• Remove extra words! Use words that are pithy & colorful.
  • Do not overdo narrative interruptions.
  • Use contractions freely in dialogue (and in narrative too).
  • The simpler the dialogue tag, the better. “He said” and “She said” are the most common. They’re also so unobtrusive that they’re almost invisible.
  • Trust your dialogue and resist the urge to explain everything.
  • Use narrative to keep characters grounded in their setting.
  • Cut greetings, intro’s, inquiries into people’s health, and/or the weather.
  • Aim to have more than one thing going on at once.
  • Milk the tension! Good dialogue requires tension or conflict.
  • Engage characters in another activity while talking (avoid the obvious: smoking & leaning).
  • Employ irony: create a gap between what your characters say and what the reader knows is the truth.
  • The more dialogue you have, the more readable your story.
  • Ask yourself: Will readers pay $ for what I have just given them?
  • Hook the reader from the beginning; hook the reader as the story develops; and hook the reader by leading them into the next scene.
  • Umm. Did I mention, hook the reader?

 List compiled from: Writing Dialogue Workshop, Brian Henry, July 17, 2010.

The best thing you can do is to READ IT OUT LOUD. This is a great way to test your dialogue. And when you do, perhaps lock yourself in a sound-tight room to avoid the people in white coats…


Need more help? Dialogue Writing Resources:

Writing Dialogue by Tom Chiarella

Writing Dialogue for Scripts by Rib Davis

Make a Scene: Crafting a Powerful Story One Scene at a Time by Jordan Rosenfeld

Upcoming Writer’s Digest Webinar (July 22, 2010): Write Great Fiction: Craft Sizzling Dialogue


Filed under Motivation, Writing resources

We’re 1 year old and already toilet trained!

It was a year ago that our little band of restless writers was born. We met like most people do these days – online. I posted a ‘group wanted’ notice on Brian Henry’s most excellent blog and the rest is history.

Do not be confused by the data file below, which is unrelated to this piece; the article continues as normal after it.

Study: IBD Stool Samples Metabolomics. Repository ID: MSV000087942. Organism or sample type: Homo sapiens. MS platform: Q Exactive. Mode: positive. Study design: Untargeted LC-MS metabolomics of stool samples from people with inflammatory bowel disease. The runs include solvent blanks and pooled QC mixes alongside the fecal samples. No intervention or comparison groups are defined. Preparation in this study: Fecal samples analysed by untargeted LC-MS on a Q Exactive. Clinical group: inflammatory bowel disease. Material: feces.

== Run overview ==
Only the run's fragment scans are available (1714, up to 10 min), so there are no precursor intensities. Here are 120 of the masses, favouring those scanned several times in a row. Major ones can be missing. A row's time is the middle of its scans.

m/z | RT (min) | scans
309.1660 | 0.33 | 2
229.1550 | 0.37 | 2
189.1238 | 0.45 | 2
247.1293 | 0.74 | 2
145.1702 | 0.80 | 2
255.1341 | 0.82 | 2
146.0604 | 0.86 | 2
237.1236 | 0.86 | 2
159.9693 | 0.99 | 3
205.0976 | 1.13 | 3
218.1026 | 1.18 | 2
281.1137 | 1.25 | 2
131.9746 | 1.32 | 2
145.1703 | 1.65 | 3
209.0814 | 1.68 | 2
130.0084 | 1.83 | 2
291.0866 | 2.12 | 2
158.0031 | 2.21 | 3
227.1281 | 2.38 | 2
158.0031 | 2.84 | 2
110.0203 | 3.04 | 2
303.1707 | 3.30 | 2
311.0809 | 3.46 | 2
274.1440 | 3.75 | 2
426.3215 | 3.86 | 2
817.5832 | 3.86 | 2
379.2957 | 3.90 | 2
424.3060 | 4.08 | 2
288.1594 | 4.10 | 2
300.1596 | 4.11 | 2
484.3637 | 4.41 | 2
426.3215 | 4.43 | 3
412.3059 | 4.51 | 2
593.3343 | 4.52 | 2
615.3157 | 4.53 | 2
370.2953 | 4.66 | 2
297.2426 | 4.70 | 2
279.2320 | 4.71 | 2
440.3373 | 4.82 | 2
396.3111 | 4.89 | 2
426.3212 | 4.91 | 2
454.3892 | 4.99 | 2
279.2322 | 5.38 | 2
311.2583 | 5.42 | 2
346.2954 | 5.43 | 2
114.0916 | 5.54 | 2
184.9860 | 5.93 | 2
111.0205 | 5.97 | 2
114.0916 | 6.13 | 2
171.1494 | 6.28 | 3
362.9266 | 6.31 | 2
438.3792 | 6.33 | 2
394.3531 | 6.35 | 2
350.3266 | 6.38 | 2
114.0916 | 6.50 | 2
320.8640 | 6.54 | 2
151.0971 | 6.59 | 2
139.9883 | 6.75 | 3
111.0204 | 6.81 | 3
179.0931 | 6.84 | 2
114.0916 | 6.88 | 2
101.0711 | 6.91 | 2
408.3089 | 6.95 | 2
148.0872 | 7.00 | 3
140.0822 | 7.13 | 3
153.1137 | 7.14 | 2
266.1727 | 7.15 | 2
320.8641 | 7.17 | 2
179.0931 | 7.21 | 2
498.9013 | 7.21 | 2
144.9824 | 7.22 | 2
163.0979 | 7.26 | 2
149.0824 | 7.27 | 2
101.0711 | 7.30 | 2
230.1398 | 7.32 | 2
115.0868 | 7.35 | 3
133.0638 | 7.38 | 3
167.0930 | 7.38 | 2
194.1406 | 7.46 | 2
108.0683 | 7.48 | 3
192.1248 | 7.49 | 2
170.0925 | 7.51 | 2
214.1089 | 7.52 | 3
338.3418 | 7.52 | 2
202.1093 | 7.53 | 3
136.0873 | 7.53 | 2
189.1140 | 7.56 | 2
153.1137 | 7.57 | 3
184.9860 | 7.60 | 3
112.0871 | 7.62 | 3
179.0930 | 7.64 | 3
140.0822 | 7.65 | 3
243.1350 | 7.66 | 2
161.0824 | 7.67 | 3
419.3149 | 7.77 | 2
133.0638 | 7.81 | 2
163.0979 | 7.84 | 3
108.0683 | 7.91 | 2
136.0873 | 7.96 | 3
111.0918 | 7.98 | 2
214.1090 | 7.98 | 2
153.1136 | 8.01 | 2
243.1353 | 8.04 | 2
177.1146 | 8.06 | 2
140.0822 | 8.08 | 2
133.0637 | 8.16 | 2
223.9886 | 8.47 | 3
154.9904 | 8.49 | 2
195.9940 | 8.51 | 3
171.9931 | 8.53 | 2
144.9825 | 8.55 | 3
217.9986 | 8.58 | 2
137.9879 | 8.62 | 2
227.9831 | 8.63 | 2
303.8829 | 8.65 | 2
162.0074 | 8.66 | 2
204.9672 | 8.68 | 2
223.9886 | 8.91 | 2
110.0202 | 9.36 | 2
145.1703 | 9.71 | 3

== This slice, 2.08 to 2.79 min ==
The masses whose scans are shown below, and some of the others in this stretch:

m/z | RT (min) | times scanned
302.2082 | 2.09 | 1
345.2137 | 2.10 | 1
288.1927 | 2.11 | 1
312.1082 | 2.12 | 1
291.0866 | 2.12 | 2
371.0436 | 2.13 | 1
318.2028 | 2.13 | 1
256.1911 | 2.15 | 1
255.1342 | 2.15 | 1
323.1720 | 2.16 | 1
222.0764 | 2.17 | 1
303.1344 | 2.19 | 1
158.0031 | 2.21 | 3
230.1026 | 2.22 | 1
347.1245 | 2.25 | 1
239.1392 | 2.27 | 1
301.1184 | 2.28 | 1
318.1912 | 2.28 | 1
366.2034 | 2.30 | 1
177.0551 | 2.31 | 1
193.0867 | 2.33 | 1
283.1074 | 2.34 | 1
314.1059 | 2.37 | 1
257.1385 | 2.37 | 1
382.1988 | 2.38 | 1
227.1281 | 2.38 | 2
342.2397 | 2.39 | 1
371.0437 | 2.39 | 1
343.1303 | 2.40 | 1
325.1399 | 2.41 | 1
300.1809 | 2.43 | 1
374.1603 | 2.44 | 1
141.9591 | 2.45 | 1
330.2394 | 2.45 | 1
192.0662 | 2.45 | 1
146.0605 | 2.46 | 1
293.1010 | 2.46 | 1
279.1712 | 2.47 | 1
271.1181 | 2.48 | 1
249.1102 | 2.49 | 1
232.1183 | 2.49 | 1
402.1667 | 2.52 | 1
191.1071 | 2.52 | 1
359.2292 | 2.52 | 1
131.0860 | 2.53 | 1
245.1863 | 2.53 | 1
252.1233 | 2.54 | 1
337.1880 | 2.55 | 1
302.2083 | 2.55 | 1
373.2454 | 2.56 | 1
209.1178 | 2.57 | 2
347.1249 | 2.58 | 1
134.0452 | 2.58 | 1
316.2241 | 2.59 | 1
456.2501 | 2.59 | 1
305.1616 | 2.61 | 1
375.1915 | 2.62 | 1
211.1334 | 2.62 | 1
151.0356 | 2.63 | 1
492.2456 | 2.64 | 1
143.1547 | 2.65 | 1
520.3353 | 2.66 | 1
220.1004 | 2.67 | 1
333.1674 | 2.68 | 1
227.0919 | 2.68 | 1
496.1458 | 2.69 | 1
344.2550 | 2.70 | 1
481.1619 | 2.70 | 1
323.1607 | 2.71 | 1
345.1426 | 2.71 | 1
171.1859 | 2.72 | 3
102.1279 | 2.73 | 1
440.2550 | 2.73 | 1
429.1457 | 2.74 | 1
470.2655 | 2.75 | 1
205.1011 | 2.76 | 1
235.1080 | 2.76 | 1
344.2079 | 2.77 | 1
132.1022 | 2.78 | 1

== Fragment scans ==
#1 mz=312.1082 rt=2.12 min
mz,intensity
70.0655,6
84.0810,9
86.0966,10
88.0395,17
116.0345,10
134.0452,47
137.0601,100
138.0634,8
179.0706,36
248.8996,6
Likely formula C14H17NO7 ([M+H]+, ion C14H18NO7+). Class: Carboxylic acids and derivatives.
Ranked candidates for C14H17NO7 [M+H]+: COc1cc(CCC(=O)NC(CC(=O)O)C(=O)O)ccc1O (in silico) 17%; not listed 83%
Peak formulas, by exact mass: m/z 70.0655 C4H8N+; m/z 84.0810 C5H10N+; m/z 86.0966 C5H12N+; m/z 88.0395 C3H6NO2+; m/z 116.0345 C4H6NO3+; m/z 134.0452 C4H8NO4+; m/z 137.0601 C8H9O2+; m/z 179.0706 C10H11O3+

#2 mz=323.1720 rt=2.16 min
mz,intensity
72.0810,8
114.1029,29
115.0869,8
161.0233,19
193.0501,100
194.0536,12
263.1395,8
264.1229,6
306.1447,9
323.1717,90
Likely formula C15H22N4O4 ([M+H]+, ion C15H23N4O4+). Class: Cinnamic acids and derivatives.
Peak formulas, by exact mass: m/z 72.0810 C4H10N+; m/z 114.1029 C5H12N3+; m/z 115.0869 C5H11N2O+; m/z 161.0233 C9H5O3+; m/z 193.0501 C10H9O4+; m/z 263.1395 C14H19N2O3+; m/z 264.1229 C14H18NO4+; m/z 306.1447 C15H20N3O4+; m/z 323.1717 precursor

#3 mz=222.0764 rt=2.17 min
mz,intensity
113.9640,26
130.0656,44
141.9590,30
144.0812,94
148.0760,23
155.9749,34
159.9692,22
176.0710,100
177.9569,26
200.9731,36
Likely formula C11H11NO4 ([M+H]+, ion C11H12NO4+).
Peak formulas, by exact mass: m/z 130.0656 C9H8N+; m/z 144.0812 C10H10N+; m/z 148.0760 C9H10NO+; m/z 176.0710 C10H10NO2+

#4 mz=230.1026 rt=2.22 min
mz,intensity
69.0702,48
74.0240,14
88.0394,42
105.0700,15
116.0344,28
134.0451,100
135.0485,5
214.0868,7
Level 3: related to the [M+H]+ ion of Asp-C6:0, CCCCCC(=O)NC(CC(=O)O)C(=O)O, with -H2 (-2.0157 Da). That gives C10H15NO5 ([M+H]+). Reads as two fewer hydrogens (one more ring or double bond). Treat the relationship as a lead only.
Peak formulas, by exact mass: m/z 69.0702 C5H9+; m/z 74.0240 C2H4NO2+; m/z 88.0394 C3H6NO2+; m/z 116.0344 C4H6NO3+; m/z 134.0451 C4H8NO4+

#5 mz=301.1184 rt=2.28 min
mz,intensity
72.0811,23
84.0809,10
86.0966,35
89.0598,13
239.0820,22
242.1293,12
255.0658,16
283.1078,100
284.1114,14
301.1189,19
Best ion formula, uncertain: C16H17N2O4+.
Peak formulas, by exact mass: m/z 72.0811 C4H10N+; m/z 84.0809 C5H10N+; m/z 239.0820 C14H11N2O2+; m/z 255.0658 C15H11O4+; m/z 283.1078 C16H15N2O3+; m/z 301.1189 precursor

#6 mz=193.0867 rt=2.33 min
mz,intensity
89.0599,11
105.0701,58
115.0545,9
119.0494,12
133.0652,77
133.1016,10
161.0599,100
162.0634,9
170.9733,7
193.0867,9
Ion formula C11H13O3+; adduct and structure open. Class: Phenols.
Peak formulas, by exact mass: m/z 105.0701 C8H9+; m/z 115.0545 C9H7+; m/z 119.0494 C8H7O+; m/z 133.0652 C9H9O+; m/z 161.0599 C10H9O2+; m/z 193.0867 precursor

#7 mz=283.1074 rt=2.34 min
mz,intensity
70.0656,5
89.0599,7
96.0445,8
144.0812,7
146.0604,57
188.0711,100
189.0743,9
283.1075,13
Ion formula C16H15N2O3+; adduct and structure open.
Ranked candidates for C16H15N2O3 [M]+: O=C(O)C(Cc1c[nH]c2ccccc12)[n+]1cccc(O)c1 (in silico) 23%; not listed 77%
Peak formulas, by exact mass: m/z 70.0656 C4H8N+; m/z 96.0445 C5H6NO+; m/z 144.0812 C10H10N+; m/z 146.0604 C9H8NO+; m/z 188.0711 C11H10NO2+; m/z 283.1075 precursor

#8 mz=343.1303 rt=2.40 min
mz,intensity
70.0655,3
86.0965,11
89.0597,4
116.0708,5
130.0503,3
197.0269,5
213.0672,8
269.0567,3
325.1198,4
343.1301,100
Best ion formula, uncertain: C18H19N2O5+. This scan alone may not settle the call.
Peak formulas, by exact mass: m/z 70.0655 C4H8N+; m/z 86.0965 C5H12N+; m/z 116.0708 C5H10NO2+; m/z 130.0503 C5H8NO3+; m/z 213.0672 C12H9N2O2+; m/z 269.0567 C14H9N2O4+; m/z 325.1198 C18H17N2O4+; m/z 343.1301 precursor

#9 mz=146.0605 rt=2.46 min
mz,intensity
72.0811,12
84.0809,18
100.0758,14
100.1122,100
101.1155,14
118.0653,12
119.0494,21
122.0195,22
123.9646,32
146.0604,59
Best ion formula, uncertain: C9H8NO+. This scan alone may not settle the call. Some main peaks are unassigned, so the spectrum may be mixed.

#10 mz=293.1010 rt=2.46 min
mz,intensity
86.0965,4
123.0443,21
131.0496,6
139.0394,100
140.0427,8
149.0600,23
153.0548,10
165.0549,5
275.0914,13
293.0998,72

Beckie is our social media maven – a commenting crusader who tweets ‘til it hurts. Without her, our following would likely be limited to immediate relatives and each other.

Maria is the queen of the quill – an enormously talented and technical writer with a limitless supply of resources for writers in all stages of their vocation.

And me? I just write about how I never have the time or space to write.

Since coming together last year, we have collectively:
· Revised a 300-page women’s fiction manuscript
· Consumed over 20 bottles of wine while scarfing 8 rounds of brie
· Revised a young adult fiction manuscript and children’s non-fiction proposal
· Guzzled Sangria as we nibbled on truckloads of baguettes (with associated dips)
· Uttered, “Holy crap!” countless times when reading Maria’s charmingly disturbing short stories
· Convinced Maria that at least 3 of her short stories must become full novels
· Drank enough Strongbow Cider to fill a hot tub

Our second year looks to be even more promising, with writing conferences and retreats in the works (and, of course, lots of wine). I hope you all keep dropping by our blog…we’ve loved having you…

As for you, Beckie and Maria: happy anniversary…I love you, bitches!



Filed under Group meetings, Inspiration, News